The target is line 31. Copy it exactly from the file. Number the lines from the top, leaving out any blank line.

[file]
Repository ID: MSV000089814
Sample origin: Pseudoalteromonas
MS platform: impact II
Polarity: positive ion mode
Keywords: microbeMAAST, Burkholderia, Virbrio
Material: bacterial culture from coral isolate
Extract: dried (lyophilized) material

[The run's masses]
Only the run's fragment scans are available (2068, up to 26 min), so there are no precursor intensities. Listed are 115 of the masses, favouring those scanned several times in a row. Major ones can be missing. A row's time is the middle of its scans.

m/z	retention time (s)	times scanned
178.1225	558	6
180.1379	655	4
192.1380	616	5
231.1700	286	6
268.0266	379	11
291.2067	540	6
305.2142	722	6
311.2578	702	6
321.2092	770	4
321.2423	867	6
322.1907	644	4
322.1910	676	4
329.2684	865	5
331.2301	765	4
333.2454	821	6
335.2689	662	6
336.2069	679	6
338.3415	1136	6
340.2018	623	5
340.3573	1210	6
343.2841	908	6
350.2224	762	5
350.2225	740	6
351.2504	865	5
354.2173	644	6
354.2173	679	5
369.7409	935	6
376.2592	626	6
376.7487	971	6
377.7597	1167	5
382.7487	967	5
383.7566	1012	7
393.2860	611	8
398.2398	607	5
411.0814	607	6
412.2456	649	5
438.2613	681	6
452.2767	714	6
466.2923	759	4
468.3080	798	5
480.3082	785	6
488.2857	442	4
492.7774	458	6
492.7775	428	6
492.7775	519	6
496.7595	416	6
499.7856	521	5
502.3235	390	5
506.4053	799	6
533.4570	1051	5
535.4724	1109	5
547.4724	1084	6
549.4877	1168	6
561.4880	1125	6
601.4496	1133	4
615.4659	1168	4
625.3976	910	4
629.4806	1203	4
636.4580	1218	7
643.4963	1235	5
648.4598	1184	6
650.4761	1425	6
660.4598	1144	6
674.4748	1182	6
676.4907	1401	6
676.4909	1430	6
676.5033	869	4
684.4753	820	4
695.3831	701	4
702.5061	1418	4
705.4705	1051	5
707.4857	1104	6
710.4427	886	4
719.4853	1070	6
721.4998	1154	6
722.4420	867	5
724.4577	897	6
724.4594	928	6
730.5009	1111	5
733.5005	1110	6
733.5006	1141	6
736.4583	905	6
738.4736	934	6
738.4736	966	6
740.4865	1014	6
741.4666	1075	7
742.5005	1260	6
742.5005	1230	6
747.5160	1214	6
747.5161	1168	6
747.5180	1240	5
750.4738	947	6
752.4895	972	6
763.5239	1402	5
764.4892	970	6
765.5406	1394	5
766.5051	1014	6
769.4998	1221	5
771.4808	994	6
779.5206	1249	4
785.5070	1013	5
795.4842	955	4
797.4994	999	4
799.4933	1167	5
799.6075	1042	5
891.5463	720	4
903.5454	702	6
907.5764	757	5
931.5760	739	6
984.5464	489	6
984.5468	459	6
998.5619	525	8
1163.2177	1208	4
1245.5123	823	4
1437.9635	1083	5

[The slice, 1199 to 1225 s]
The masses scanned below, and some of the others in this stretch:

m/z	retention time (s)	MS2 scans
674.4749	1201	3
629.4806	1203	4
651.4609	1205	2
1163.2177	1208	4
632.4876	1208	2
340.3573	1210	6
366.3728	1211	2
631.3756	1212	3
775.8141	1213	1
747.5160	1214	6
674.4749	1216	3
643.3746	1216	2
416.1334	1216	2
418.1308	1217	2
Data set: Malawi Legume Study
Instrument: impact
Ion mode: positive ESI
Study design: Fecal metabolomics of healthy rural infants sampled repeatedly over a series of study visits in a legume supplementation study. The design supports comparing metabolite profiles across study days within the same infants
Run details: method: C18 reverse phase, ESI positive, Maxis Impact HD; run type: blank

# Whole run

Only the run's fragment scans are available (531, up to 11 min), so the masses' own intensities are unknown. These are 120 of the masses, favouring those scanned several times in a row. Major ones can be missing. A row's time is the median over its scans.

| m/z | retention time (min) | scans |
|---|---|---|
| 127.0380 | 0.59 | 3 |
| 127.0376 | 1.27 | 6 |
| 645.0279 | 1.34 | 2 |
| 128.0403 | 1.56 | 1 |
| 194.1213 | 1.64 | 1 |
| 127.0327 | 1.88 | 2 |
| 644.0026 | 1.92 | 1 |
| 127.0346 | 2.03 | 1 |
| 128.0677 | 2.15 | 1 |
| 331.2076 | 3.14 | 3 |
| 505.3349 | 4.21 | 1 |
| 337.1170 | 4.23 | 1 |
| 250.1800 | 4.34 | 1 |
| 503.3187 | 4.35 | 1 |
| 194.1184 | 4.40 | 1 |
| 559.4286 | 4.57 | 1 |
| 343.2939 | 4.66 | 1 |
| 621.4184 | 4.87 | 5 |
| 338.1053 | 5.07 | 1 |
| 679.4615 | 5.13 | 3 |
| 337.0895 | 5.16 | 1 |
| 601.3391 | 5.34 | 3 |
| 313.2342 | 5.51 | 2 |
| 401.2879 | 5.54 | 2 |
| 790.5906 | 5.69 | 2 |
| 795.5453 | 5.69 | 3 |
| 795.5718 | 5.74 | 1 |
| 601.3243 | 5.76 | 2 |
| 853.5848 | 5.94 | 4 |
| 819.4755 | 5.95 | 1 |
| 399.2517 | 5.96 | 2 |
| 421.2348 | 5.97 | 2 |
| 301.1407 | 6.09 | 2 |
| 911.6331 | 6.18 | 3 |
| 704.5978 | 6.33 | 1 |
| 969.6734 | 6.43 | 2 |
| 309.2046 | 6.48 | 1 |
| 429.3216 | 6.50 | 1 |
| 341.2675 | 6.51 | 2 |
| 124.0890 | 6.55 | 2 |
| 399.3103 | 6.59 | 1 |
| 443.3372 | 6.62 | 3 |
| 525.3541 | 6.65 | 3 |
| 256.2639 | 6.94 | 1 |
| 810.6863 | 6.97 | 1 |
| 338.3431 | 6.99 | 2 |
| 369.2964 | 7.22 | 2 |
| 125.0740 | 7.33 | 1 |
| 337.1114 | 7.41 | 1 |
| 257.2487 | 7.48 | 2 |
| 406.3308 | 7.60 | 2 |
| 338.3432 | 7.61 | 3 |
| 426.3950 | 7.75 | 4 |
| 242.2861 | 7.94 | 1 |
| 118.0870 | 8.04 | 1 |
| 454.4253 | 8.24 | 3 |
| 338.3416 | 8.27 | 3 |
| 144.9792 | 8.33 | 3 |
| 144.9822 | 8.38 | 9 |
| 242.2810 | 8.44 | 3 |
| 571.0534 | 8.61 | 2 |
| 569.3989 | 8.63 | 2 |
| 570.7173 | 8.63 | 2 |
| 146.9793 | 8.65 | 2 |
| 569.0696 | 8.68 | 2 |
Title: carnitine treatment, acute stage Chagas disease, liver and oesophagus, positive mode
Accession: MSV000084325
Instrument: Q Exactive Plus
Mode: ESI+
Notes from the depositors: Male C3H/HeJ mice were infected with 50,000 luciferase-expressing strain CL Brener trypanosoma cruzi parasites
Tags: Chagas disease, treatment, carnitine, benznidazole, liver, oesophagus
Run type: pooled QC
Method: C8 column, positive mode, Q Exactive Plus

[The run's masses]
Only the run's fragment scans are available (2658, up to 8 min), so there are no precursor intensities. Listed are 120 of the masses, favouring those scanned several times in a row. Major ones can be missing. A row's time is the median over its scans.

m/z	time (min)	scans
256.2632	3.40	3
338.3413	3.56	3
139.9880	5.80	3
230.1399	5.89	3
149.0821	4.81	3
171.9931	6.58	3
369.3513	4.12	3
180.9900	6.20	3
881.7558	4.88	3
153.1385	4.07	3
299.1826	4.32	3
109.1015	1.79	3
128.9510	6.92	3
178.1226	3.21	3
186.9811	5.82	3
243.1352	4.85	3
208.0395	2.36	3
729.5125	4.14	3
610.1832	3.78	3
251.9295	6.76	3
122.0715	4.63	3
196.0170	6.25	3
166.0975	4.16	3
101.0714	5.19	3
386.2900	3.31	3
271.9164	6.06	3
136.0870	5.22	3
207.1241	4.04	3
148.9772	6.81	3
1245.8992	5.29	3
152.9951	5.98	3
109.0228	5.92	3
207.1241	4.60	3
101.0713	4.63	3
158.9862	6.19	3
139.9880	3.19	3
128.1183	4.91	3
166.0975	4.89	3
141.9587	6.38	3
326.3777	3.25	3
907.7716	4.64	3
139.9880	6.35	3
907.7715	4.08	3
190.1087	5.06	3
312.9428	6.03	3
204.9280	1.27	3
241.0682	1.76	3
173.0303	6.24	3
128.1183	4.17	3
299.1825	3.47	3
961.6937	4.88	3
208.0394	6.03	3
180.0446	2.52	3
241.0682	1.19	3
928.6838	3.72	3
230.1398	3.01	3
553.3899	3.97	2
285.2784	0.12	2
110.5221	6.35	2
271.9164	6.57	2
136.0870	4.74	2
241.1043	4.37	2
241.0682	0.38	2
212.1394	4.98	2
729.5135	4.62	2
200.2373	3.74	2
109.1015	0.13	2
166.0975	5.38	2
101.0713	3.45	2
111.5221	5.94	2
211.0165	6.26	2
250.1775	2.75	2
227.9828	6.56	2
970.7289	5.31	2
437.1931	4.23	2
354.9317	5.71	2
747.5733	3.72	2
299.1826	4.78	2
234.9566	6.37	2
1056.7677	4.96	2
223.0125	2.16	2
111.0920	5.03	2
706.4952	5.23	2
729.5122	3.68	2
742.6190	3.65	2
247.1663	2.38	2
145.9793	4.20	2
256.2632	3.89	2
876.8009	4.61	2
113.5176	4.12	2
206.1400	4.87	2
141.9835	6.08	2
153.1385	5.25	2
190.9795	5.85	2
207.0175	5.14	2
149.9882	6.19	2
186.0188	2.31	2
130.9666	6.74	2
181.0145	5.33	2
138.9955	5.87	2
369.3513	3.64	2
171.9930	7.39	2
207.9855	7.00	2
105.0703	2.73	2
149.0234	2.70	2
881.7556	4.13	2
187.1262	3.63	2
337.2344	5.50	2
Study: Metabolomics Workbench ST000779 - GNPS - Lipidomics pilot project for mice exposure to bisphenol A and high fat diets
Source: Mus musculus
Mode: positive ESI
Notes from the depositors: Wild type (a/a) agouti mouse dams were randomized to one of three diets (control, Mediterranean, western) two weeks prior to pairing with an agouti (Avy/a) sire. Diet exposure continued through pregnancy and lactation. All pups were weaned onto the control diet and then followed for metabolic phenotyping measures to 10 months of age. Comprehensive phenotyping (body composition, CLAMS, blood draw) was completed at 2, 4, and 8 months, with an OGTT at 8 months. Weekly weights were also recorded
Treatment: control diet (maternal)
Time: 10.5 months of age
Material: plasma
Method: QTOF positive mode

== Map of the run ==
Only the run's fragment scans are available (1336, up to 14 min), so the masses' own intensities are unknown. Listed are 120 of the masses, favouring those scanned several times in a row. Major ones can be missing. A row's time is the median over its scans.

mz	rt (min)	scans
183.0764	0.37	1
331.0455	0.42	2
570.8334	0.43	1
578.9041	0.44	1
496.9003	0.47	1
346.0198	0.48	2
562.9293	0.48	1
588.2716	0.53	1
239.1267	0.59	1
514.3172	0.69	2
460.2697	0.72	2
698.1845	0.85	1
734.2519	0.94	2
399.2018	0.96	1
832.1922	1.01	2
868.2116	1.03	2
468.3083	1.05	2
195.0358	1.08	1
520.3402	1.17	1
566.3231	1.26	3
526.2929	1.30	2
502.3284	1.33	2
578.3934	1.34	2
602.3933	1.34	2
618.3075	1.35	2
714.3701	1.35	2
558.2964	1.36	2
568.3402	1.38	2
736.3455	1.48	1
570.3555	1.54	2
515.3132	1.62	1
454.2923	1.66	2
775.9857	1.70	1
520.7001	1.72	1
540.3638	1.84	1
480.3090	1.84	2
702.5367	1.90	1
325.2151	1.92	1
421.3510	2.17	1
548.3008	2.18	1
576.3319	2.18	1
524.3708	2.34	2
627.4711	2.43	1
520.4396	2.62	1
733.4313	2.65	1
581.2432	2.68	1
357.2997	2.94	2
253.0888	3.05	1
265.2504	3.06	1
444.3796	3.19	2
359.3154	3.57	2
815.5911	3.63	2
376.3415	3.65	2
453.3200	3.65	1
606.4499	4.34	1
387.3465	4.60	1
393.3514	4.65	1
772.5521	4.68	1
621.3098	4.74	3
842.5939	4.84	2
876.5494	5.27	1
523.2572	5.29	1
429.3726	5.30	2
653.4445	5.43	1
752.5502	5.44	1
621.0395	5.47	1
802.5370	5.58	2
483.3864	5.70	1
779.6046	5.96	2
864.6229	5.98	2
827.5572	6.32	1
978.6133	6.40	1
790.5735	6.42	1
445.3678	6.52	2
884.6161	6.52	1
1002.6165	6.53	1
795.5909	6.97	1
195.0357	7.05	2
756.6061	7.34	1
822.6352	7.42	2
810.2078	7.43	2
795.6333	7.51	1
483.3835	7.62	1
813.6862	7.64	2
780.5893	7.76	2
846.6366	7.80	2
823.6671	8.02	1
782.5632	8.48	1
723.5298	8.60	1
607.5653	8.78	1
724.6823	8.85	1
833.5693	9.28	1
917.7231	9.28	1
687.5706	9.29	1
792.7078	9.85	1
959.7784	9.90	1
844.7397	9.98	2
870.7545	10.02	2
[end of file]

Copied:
343.2841	908	6